Tibebe Eshete, visiting professor of history, enriches his classes with his personal experiences, expertise and stories. Eshete was hired to fill in for Anthony Clark, professor of Asian history. Clark, who established Whitworth’s semester abroad program in China, has recently received a grant from the National Endowment for the Humanities. Clark will spend the year in China conducting research and return as a professor to Whitworth next year.
Corliss Slack, chair of the department of history, said the competition for Eshete’s position was stiff. Administrators looked at candidates from several areas of study, including Middle East, Asian and African studies. Eshete was selected for his good qualifications, knowledge and an impressive lecture he gave on African history.
Eshete now teaches African history, Pacific World History and Core 350. Originally from Ethiopia, Eshete has lived in America for the past 12 years. He has taught at Missouri State University, Calvin College and Michigan State University.
Professor of history Arlin Migliazzo said that Eshete’s first-hand knowledge of the material makes him especially qualified as a professor in his field.
“Obviously to have a person who was born, raised and educated in Ethiopia sets him apart. He brings not only a professional knowledge of the history of Africa, but he’s lived it,” Migliazzo said.
Eshete was raised in Ethiopia in an Orthodox Christian family. He said, however, that due to a lack of spirituality in his youth, and an exposure to modern education, he lost his faith after one year in college.
“You have to have strong ground to negotiate the space between faith and secular teachings,” Eshete said.
After later subscribing to Marxist philosophy, and spending several years of political and personal turmoil revolting against the Ethiopian government, Eshete said that he was lost.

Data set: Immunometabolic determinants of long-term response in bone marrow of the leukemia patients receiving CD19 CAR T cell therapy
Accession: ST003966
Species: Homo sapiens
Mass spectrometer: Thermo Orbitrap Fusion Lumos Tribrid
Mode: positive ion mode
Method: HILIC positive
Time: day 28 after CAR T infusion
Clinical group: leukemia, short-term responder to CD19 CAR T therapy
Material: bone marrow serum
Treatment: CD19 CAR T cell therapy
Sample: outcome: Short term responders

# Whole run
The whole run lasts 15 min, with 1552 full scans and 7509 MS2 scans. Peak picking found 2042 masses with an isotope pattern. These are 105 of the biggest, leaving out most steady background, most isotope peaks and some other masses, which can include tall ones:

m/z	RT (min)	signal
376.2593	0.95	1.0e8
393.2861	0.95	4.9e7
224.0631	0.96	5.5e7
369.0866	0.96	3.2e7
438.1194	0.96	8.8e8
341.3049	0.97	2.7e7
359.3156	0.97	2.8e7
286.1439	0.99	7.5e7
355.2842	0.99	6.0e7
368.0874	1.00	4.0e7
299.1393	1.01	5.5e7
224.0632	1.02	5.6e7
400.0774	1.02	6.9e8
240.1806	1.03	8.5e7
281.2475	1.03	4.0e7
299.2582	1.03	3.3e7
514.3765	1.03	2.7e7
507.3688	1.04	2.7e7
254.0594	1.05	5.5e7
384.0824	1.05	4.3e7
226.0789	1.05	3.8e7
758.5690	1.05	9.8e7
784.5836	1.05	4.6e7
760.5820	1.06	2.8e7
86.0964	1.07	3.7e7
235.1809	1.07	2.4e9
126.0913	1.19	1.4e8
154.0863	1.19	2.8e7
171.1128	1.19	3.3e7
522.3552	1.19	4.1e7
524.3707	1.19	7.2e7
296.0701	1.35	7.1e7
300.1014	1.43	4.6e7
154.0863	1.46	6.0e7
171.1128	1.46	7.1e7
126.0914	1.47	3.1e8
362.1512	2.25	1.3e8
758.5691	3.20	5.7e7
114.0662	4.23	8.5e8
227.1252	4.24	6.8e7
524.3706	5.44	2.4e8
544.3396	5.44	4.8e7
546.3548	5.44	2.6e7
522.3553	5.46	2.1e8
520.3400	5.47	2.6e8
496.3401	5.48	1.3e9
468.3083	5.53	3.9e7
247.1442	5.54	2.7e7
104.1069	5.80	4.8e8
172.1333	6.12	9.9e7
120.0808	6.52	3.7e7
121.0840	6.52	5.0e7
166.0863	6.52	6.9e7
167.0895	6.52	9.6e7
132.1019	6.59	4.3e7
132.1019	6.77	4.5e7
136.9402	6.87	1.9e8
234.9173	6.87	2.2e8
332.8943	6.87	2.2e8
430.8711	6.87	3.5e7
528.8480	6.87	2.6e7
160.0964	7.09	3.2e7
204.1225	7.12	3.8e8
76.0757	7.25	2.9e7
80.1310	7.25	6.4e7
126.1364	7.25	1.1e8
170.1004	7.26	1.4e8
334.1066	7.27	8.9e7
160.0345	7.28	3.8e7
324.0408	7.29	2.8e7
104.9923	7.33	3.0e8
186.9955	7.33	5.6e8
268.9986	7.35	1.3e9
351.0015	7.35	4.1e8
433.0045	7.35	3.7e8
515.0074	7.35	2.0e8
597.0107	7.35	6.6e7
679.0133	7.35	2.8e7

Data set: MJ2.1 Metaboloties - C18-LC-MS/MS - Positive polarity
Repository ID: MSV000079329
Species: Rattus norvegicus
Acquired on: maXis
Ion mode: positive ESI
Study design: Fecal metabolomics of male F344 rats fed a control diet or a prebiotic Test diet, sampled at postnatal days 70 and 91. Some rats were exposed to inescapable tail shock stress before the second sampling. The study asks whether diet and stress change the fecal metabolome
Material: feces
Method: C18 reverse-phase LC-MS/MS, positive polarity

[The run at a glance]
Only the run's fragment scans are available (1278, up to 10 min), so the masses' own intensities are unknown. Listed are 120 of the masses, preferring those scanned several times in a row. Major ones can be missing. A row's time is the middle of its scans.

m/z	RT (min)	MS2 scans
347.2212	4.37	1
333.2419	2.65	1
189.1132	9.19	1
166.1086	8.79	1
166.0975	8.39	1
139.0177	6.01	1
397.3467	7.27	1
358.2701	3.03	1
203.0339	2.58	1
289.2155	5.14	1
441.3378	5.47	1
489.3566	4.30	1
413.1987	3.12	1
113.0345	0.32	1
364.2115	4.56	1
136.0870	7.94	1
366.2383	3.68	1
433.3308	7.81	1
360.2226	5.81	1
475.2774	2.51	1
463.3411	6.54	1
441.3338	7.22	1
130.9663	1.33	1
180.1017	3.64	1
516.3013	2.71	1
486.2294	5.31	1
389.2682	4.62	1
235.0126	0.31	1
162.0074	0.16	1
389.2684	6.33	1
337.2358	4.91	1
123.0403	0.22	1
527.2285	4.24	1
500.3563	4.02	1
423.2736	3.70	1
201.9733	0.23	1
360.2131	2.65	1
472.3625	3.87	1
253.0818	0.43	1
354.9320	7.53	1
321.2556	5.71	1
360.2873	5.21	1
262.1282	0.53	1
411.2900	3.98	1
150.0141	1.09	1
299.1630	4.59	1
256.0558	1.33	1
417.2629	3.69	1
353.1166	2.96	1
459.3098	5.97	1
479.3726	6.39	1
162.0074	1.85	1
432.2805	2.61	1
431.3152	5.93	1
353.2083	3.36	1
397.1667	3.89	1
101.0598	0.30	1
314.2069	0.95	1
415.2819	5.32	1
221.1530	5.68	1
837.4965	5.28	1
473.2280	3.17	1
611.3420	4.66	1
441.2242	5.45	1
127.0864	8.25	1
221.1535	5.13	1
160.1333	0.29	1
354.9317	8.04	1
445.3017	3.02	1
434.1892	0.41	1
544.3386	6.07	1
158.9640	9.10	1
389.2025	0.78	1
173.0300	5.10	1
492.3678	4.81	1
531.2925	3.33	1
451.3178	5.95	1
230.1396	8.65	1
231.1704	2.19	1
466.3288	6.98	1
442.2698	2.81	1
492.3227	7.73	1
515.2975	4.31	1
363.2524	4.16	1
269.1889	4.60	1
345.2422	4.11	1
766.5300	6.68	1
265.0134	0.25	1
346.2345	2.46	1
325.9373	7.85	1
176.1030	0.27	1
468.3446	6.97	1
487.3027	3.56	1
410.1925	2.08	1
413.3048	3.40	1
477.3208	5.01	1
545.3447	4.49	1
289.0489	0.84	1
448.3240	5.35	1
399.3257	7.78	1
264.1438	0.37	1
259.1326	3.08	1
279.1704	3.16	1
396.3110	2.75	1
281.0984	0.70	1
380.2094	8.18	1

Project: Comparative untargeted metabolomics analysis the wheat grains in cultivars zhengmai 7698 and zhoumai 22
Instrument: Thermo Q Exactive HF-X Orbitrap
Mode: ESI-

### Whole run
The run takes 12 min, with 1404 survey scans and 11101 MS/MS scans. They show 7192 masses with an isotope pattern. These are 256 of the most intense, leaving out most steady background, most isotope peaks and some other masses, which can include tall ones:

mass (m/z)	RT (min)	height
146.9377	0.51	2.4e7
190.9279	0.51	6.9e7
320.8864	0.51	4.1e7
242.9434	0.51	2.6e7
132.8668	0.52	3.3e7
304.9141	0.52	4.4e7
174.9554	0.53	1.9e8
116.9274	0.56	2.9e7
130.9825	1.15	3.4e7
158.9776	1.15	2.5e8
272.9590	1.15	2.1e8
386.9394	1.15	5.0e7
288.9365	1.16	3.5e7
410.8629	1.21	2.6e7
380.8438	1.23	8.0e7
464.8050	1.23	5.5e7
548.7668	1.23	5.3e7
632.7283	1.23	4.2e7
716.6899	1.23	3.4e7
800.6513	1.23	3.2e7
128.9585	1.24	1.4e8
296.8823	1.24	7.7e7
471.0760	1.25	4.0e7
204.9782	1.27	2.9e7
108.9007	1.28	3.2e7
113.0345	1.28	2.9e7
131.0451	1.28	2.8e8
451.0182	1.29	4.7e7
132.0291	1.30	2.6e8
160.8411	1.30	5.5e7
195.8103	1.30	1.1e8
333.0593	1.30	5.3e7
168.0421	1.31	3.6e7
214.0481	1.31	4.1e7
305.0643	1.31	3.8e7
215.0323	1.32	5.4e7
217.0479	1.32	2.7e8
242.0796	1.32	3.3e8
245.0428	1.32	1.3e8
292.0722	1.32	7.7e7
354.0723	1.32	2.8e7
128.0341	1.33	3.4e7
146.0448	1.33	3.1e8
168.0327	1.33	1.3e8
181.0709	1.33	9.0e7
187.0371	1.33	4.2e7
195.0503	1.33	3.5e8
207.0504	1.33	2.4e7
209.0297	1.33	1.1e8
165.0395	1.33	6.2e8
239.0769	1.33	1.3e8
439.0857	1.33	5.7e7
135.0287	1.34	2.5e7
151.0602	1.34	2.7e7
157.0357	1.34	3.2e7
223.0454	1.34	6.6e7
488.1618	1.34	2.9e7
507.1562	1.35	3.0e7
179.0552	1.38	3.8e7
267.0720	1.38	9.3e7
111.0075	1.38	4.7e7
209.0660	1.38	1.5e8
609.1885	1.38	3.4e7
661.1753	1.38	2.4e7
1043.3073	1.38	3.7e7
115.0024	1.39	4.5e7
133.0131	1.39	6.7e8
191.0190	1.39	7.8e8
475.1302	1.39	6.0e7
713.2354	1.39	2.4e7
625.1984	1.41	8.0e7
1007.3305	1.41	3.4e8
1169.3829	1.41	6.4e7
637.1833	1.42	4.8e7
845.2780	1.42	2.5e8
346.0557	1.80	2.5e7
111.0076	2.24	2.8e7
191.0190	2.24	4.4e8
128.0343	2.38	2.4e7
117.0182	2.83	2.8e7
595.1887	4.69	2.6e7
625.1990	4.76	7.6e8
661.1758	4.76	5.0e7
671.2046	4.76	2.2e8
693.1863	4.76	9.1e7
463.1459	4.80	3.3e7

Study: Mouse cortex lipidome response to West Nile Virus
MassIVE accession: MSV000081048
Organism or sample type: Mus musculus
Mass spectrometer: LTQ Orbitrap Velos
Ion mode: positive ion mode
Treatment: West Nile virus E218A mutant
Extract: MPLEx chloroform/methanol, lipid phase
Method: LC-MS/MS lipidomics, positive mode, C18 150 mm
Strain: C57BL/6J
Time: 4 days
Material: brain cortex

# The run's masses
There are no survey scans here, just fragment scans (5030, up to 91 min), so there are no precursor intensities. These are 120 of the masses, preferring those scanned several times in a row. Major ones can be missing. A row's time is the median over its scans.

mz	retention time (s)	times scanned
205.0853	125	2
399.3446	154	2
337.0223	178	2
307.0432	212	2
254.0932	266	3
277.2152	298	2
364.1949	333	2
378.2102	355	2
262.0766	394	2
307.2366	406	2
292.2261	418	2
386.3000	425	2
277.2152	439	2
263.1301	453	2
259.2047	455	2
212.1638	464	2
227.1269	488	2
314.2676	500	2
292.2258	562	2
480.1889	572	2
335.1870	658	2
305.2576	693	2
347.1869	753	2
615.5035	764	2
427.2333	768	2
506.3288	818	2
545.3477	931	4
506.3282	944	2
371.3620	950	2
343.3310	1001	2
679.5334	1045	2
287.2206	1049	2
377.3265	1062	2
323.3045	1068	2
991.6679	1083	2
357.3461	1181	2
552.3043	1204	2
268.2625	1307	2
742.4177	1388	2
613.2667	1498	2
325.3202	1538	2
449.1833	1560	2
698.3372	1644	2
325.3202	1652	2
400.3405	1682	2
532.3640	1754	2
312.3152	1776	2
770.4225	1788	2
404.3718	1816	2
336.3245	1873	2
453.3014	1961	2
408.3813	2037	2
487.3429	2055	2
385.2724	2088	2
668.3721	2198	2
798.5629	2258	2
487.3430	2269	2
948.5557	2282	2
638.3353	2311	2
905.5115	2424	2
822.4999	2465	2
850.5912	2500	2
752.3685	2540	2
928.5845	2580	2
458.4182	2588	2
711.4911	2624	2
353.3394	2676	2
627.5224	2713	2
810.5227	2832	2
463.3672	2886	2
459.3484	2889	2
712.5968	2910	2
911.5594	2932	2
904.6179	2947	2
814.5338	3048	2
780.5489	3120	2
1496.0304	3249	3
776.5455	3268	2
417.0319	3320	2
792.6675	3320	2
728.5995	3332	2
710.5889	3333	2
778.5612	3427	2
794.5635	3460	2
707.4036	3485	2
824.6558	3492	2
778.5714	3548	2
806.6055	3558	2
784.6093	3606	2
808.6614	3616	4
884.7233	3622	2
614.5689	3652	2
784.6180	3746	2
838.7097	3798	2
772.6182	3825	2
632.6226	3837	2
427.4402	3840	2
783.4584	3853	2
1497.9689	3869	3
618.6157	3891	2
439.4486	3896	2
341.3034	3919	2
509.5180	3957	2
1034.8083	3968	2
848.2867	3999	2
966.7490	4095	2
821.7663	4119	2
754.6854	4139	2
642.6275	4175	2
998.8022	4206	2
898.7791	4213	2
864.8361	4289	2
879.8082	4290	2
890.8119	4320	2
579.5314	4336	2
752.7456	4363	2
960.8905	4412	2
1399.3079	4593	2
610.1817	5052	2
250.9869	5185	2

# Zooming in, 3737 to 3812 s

“I was nowhere between my revolutionary life and when Jesus found me. I was just lost,” he said.
Eshete said that he was saved 23 years ago, and has since been committed to Christianity. His faith was one of the important factors which drew him to Whitworth.
“The ‘Mind and Heart’ mission really resonates with my philosophy of Christian scholarship. Love becomes the structure of your research, your teaching and your calling. I want to be a part of this symphony,” he said.
Migliazzo said that the personal experiences Eshete shares with his students give him a unique and valuable perspective.
“The kinds of things he has seen and faced as an Ethiopian person and as a professor, none of us have had that. He can speak directly out of those experiences, and I think that’s really his strength,” Migliazzo said.
Eshete said that he uses personal stories as a means of making history relatable for his students.
“I humanize history. I humanize the subjects through my stories,” he said.
Slack said that another critical part of what makes Eshete a great professor is his depth of knowledge in several areas.
“Personally, he’s a lot of fun to talk to. He seems to know everything about United States and African history,” Slack said.
Eshete said that he finds it very important for students, particularly in America, to gain an understanding of world history.
“More than any nation, America cannot afford to be ignorant. You have the resources to influence the world,” he said.
He said that Americans are by and large “rationally ignorant,” meaning that they often choose not to learn about the rest of the world. Eshete said that having a global education is a practical skill.
“How do you change the world if you don’t know it?” he said.
Slack said that having people like Eshete on campus offering a diverse choice of courses opens up new possibilities for students.
“I think if he leaves and you didn’t get the chance to take his class, that’d be pretty sad,” she said.
Next semester, Eshete will teach African History and African Religions.
Katherine Knoll Staff Writer
Contact Katherine Knoll at email@example.com